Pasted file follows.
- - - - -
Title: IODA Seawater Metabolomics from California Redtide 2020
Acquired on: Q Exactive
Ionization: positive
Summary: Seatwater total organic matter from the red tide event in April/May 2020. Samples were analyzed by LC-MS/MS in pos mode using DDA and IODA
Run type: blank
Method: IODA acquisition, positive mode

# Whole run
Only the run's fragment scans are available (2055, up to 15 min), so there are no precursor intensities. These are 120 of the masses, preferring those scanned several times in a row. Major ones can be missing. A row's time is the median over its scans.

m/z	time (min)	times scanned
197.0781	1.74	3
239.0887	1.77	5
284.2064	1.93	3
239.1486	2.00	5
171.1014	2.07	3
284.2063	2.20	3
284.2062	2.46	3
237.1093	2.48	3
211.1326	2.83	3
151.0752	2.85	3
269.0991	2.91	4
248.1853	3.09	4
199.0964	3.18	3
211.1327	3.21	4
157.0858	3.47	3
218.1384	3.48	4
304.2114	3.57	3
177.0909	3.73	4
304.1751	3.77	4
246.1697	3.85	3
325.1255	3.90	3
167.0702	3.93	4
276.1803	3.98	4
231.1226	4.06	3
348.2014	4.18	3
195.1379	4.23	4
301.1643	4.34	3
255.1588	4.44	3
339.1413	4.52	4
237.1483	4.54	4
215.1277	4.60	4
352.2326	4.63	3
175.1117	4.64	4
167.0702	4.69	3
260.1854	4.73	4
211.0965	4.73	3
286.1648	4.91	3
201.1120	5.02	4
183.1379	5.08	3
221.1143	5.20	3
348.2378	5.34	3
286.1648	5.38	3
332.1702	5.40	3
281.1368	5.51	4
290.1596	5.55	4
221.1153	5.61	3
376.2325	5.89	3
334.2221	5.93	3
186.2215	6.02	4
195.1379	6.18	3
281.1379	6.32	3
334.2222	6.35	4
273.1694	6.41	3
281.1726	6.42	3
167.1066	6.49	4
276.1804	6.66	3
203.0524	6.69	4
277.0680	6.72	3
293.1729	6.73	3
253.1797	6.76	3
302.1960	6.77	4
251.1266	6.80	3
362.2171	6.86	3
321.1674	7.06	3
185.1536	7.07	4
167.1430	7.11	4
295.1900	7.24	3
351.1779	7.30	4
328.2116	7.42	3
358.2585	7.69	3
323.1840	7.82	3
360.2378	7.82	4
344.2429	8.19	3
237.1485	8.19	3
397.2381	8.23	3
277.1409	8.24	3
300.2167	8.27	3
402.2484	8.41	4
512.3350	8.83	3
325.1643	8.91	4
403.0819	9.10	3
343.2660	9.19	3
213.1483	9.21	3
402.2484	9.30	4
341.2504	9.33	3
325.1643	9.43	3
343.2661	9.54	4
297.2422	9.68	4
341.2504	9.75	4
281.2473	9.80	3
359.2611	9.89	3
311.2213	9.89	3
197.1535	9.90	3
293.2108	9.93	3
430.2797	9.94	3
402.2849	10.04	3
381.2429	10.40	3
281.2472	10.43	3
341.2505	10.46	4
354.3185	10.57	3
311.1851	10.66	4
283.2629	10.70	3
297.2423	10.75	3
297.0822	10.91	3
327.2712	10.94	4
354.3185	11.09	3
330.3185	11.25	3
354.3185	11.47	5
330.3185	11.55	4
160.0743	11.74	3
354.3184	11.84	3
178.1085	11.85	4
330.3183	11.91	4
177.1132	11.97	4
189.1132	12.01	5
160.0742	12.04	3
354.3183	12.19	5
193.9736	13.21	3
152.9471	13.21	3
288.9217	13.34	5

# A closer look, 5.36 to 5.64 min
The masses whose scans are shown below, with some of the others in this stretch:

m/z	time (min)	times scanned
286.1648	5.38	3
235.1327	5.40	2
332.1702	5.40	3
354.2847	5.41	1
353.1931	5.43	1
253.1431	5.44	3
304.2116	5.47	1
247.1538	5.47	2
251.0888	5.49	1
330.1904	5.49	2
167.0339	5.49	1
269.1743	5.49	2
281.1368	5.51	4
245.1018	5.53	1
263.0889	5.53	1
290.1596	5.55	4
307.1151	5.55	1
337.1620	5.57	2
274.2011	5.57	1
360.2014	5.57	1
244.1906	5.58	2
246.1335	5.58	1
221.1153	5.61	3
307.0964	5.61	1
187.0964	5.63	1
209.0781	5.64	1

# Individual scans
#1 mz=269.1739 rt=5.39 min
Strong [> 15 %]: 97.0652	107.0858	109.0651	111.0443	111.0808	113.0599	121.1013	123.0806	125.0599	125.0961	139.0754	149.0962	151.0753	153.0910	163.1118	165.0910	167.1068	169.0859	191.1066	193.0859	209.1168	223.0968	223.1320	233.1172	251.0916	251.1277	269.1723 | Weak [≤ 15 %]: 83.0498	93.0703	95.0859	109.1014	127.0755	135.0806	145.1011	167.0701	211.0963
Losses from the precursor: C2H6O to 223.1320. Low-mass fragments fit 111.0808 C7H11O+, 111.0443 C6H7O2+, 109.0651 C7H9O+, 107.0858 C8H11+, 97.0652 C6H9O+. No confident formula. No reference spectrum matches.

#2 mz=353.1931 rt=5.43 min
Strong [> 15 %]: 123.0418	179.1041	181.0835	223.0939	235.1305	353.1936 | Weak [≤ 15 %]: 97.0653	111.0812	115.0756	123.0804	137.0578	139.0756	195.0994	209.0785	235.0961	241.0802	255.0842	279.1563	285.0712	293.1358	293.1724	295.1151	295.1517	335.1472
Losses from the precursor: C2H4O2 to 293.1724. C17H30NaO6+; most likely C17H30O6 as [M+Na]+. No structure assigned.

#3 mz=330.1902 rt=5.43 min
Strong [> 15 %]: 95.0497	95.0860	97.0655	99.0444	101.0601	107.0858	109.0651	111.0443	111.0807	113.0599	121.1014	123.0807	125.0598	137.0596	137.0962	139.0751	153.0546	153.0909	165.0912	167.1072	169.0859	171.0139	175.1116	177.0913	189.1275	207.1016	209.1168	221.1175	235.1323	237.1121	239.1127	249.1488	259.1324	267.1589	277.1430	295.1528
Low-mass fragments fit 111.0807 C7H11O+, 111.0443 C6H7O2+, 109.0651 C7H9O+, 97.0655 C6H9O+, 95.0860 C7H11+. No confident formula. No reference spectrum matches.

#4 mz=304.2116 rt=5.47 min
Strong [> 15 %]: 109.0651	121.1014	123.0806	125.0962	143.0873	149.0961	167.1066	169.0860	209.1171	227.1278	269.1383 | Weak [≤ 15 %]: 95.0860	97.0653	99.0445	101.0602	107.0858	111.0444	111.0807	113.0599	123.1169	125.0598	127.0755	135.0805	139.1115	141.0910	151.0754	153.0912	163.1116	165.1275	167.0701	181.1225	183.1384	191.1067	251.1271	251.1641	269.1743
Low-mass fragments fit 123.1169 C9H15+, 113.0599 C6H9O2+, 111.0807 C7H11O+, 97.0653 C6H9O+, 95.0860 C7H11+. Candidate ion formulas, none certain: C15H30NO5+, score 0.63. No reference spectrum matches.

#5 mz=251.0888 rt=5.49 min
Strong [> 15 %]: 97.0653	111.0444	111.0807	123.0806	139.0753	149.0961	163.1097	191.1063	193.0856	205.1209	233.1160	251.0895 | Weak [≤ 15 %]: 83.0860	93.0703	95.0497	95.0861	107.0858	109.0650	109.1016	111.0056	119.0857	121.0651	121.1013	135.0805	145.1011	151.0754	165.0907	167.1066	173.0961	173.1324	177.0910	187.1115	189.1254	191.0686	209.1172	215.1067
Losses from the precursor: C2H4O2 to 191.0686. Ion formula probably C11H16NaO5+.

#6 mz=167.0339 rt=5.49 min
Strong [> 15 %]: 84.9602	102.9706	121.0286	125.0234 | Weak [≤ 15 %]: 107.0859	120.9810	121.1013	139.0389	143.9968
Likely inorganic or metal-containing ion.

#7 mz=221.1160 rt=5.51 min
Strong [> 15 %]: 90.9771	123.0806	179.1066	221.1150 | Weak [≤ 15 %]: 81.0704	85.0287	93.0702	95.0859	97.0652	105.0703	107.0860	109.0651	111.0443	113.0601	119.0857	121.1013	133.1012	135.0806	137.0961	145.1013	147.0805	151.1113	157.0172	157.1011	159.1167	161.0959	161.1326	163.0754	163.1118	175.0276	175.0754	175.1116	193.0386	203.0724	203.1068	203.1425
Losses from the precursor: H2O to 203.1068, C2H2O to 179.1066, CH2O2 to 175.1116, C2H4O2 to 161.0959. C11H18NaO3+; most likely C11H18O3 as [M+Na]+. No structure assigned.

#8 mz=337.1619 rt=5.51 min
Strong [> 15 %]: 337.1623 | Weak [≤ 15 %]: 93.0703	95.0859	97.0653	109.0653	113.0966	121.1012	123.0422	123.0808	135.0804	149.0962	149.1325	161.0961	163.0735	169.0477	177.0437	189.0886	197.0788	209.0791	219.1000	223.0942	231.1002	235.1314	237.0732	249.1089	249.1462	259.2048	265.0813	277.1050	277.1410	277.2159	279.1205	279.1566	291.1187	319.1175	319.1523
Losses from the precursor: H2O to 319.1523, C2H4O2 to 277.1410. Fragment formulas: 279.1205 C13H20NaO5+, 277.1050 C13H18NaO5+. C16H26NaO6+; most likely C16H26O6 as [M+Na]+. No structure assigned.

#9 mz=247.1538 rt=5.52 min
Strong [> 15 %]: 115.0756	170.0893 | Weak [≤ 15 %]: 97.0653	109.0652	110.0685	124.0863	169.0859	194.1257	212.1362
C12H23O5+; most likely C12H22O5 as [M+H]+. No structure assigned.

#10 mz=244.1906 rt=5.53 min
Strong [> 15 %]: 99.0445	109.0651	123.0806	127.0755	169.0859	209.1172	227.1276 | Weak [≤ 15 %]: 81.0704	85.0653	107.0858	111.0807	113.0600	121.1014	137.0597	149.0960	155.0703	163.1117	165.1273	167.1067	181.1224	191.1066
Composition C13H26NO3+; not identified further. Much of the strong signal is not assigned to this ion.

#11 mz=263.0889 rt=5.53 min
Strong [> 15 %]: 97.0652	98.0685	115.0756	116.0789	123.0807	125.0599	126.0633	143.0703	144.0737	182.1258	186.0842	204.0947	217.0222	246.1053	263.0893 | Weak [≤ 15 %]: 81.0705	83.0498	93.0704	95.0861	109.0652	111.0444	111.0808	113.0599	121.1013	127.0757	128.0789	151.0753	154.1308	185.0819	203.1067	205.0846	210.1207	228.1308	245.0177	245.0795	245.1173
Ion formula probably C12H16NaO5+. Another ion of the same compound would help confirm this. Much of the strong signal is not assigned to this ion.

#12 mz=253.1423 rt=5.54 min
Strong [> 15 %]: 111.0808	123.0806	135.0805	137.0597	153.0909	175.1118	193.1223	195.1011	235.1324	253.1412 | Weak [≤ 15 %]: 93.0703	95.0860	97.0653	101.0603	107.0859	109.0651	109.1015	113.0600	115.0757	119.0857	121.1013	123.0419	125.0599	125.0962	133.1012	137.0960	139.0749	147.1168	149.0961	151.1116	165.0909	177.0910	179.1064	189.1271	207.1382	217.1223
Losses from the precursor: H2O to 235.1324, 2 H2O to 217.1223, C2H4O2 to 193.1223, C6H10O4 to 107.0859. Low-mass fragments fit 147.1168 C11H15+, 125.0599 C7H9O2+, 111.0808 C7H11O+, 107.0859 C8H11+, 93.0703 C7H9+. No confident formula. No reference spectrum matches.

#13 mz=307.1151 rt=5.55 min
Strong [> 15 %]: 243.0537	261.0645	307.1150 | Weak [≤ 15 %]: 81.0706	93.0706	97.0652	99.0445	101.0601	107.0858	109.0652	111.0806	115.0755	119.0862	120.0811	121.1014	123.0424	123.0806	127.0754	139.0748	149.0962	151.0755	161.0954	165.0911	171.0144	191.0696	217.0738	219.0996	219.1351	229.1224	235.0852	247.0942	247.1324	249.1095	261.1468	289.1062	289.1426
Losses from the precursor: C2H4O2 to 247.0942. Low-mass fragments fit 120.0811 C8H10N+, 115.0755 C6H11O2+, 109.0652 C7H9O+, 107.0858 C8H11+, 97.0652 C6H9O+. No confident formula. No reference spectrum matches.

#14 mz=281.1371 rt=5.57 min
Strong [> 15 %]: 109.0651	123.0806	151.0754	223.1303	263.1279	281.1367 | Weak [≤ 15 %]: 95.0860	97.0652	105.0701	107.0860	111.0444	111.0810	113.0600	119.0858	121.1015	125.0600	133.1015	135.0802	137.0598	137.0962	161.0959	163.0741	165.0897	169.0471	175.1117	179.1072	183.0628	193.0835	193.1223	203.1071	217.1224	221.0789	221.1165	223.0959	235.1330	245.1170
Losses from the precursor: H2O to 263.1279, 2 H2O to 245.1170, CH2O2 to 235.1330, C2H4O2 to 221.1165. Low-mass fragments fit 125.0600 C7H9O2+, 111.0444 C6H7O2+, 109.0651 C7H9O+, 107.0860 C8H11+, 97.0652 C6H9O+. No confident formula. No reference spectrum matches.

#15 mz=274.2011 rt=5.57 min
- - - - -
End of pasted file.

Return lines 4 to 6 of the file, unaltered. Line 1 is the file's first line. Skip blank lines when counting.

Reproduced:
Summary: Seatwater total organic matter from the red tide event in April/May 2020. Samples were analyzed by LC-MS/MS in pos mode using DDA and IODA
Run type: blank
Method: IODA acquisition, positive mode